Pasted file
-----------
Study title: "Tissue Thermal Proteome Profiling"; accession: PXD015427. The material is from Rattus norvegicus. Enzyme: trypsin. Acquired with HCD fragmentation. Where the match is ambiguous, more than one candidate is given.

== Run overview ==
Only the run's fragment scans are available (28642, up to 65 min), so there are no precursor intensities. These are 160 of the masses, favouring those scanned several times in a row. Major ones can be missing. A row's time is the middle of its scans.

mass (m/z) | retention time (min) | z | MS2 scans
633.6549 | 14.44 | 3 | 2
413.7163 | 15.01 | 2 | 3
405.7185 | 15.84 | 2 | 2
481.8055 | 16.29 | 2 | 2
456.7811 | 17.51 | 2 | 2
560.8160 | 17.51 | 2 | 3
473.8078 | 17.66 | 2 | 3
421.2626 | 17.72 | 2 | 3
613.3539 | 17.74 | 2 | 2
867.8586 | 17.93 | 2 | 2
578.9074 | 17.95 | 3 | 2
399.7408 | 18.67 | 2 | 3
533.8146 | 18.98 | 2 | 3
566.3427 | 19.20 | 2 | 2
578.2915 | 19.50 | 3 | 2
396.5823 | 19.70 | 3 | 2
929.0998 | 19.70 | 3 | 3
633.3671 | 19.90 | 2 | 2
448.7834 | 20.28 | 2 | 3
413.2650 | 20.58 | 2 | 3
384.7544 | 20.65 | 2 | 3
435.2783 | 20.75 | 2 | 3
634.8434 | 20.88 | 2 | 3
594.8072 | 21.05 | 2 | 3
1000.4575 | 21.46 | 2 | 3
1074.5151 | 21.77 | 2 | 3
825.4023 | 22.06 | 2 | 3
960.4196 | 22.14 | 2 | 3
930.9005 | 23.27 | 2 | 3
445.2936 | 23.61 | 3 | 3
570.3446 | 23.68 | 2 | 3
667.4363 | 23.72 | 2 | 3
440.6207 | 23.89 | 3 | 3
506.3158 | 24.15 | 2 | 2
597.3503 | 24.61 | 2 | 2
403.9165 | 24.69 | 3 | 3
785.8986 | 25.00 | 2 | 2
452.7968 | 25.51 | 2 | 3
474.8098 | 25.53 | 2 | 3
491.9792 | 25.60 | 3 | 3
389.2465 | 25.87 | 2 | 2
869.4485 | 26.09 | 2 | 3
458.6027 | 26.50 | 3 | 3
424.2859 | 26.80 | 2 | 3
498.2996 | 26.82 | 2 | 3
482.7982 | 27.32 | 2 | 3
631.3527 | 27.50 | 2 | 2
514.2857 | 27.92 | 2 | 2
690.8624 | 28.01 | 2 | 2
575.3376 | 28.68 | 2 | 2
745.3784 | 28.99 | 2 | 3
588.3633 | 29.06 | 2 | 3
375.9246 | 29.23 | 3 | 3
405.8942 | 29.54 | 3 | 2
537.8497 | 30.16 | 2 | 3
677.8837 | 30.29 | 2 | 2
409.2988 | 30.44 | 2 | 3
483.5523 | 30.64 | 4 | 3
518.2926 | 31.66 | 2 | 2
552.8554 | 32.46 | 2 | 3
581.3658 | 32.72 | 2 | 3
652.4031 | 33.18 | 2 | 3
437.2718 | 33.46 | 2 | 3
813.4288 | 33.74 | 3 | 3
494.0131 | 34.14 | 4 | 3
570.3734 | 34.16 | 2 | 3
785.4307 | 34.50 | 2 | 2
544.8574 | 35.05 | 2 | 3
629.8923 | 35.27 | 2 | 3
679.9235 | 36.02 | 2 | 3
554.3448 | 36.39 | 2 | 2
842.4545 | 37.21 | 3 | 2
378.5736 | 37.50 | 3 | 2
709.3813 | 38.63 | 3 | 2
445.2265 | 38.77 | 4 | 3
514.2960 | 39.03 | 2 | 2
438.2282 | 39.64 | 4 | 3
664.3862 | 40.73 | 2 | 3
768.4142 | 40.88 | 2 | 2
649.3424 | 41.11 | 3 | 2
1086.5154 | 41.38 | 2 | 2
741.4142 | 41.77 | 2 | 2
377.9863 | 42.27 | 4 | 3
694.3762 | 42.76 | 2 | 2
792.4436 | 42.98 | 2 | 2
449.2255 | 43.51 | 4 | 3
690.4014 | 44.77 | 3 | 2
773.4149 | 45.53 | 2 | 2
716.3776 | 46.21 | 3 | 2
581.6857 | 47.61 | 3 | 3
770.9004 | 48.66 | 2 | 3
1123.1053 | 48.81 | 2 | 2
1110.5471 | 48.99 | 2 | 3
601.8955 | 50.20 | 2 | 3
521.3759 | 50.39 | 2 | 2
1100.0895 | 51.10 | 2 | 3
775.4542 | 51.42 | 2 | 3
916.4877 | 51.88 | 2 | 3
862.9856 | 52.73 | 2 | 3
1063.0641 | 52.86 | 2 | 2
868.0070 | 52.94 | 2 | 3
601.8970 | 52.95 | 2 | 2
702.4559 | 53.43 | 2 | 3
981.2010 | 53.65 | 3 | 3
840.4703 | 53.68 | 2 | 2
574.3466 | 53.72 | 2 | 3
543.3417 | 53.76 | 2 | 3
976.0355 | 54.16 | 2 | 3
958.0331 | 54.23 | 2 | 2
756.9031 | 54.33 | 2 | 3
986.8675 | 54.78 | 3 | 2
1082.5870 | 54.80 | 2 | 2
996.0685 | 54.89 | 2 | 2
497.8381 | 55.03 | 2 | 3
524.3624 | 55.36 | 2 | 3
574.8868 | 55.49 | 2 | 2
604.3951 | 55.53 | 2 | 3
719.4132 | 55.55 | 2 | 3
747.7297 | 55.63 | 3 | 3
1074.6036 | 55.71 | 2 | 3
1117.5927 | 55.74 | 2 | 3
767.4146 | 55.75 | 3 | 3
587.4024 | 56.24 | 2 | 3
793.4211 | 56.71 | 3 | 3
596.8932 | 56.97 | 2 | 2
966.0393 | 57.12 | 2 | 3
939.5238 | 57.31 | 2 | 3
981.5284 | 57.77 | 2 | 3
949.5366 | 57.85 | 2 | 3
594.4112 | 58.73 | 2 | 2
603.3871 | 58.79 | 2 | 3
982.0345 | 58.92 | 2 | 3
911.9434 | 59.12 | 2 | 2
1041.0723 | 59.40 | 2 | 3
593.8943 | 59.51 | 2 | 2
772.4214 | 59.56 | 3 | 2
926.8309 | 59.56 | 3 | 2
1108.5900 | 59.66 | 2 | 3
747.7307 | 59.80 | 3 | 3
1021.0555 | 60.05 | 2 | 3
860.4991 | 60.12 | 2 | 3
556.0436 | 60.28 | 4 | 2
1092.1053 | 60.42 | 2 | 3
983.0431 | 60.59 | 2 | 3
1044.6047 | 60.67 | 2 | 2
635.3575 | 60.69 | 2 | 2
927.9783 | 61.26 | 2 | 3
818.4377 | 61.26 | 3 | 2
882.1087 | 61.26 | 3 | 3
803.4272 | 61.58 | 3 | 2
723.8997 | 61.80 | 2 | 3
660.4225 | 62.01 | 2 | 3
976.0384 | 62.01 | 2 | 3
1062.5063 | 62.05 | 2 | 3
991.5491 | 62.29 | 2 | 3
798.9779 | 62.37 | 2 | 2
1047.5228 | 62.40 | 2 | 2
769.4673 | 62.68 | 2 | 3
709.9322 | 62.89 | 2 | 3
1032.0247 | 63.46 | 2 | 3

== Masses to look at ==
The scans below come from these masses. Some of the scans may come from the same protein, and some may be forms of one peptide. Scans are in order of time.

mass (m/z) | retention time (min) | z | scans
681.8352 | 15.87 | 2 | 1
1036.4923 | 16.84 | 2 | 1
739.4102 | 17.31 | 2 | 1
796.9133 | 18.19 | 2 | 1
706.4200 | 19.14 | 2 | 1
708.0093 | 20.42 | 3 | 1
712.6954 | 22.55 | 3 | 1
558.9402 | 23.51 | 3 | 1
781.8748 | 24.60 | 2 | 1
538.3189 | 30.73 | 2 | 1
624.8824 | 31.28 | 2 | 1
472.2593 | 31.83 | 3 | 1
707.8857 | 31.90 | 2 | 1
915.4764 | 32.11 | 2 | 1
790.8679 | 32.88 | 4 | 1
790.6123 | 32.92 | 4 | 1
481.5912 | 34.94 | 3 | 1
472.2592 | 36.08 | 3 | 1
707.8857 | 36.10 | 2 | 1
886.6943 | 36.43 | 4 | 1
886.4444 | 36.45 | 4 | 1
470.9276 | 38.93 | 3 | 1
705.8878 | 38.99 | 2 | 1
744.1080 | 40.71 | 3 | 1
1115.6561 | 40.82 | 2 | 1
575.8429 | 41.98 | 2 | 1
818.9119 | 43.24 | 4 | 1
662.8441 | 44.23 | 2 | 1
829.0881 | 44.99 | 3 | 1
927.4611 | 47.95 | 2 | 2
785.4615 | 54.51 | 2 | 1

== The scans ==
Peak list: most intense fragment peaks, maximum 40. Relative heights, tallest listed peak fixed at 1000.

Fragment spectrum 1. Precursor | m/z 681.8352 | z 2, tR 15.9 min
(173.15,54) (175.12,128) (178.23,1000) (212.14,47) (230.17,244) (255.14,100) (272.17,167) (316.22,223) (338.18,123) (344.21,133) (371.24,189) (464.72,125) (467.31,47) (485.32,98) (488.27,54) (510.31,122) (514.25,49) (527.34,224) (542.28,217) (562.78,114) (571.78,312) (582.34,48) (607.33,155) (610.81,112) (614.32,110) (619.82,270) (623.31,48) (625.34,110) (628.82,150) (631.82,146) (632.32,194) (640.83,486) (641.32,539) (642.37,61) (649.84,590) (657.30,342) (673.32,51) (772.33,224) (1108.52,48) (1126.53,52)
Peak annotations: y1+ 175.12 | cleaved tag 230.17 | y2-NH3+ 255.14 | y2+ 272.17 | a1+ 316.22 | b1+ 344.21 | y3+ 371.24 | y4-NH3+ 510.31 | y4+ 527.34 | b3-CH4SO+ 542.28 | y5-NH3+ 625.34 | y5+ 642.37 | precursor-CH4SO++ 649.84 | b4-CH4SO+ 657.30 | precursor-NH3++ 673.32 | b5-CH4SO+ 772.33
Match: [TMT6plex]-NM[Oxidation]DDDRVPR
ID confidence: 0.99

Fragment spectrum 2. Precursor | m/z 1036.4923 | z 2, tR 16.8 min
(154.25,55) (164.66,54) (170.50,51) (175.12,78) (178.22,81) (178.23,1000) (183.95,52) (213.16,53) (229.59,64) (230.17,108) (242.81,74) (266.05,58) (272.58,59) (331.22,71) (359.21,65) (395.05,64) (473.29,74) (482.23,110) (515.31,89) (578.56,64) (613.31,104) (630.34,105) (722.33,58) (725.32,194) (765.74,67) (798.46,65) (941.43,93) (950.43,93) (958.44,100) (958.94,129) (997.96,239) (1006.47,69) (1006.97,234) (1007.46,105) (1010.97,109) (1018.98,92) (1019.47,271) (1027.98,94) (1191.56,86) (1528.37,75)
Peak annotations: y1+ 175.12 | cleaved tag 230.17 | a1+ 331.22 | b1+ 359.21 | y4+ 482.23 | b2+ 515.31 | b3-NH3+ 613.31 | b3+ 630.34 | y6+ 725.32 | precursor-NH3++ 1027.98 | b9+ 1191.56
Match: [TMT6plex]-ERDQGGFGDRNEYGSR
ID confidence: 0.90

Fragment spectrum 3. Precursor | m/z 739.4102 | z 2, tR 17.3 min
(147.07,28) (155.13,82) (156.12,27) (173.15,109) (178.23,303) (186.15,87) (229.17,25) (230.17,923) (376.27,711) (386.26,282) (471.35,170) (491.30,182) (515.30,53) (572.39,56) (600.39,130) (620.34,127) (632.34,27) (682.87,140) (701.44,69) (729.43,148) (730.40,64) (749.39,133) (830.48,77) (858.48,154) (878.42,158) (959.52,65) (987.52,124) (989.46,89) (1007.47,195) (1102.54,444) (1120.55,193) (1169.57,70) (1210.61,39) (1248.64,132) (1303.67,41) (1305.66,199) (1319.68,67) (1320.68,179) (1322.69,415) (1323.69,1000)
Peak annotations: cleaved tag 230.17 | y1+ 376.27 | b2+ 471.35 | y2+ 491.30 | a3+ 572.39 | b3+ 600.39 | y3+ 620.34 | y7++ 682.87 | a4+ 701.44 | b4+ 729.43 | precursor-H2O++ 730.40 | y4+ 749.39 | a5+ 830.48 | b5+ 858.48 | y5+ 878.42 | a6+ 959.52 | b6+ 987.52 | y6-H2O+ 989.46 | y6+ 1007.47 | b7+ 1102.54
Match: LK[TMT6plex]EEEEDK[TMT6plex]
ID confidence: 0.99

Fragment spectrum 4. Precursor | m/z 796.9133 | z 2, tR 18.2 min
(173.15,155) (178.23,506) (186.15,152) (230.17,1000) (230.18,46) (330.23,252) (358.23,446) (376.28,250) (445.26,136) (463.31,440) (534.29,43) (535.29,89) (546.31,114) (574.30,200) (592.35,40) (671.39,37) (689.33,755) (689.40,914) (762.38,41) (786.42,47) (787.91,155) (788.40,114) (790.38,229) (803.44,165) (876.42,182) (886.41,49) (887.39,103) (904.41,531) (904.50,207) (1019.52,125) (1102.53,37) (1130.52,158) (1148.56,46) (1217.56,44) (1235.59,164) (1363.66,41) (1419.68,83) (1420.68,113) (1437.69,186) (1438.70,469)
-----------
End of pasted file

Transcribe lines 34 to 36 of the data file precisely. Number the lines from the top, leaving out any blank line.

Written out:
445.2936 | 23.61 | 3 | 3
570.3446 | 23.68 | 2 | 3
667.4363 | 23.72 | 2 | 3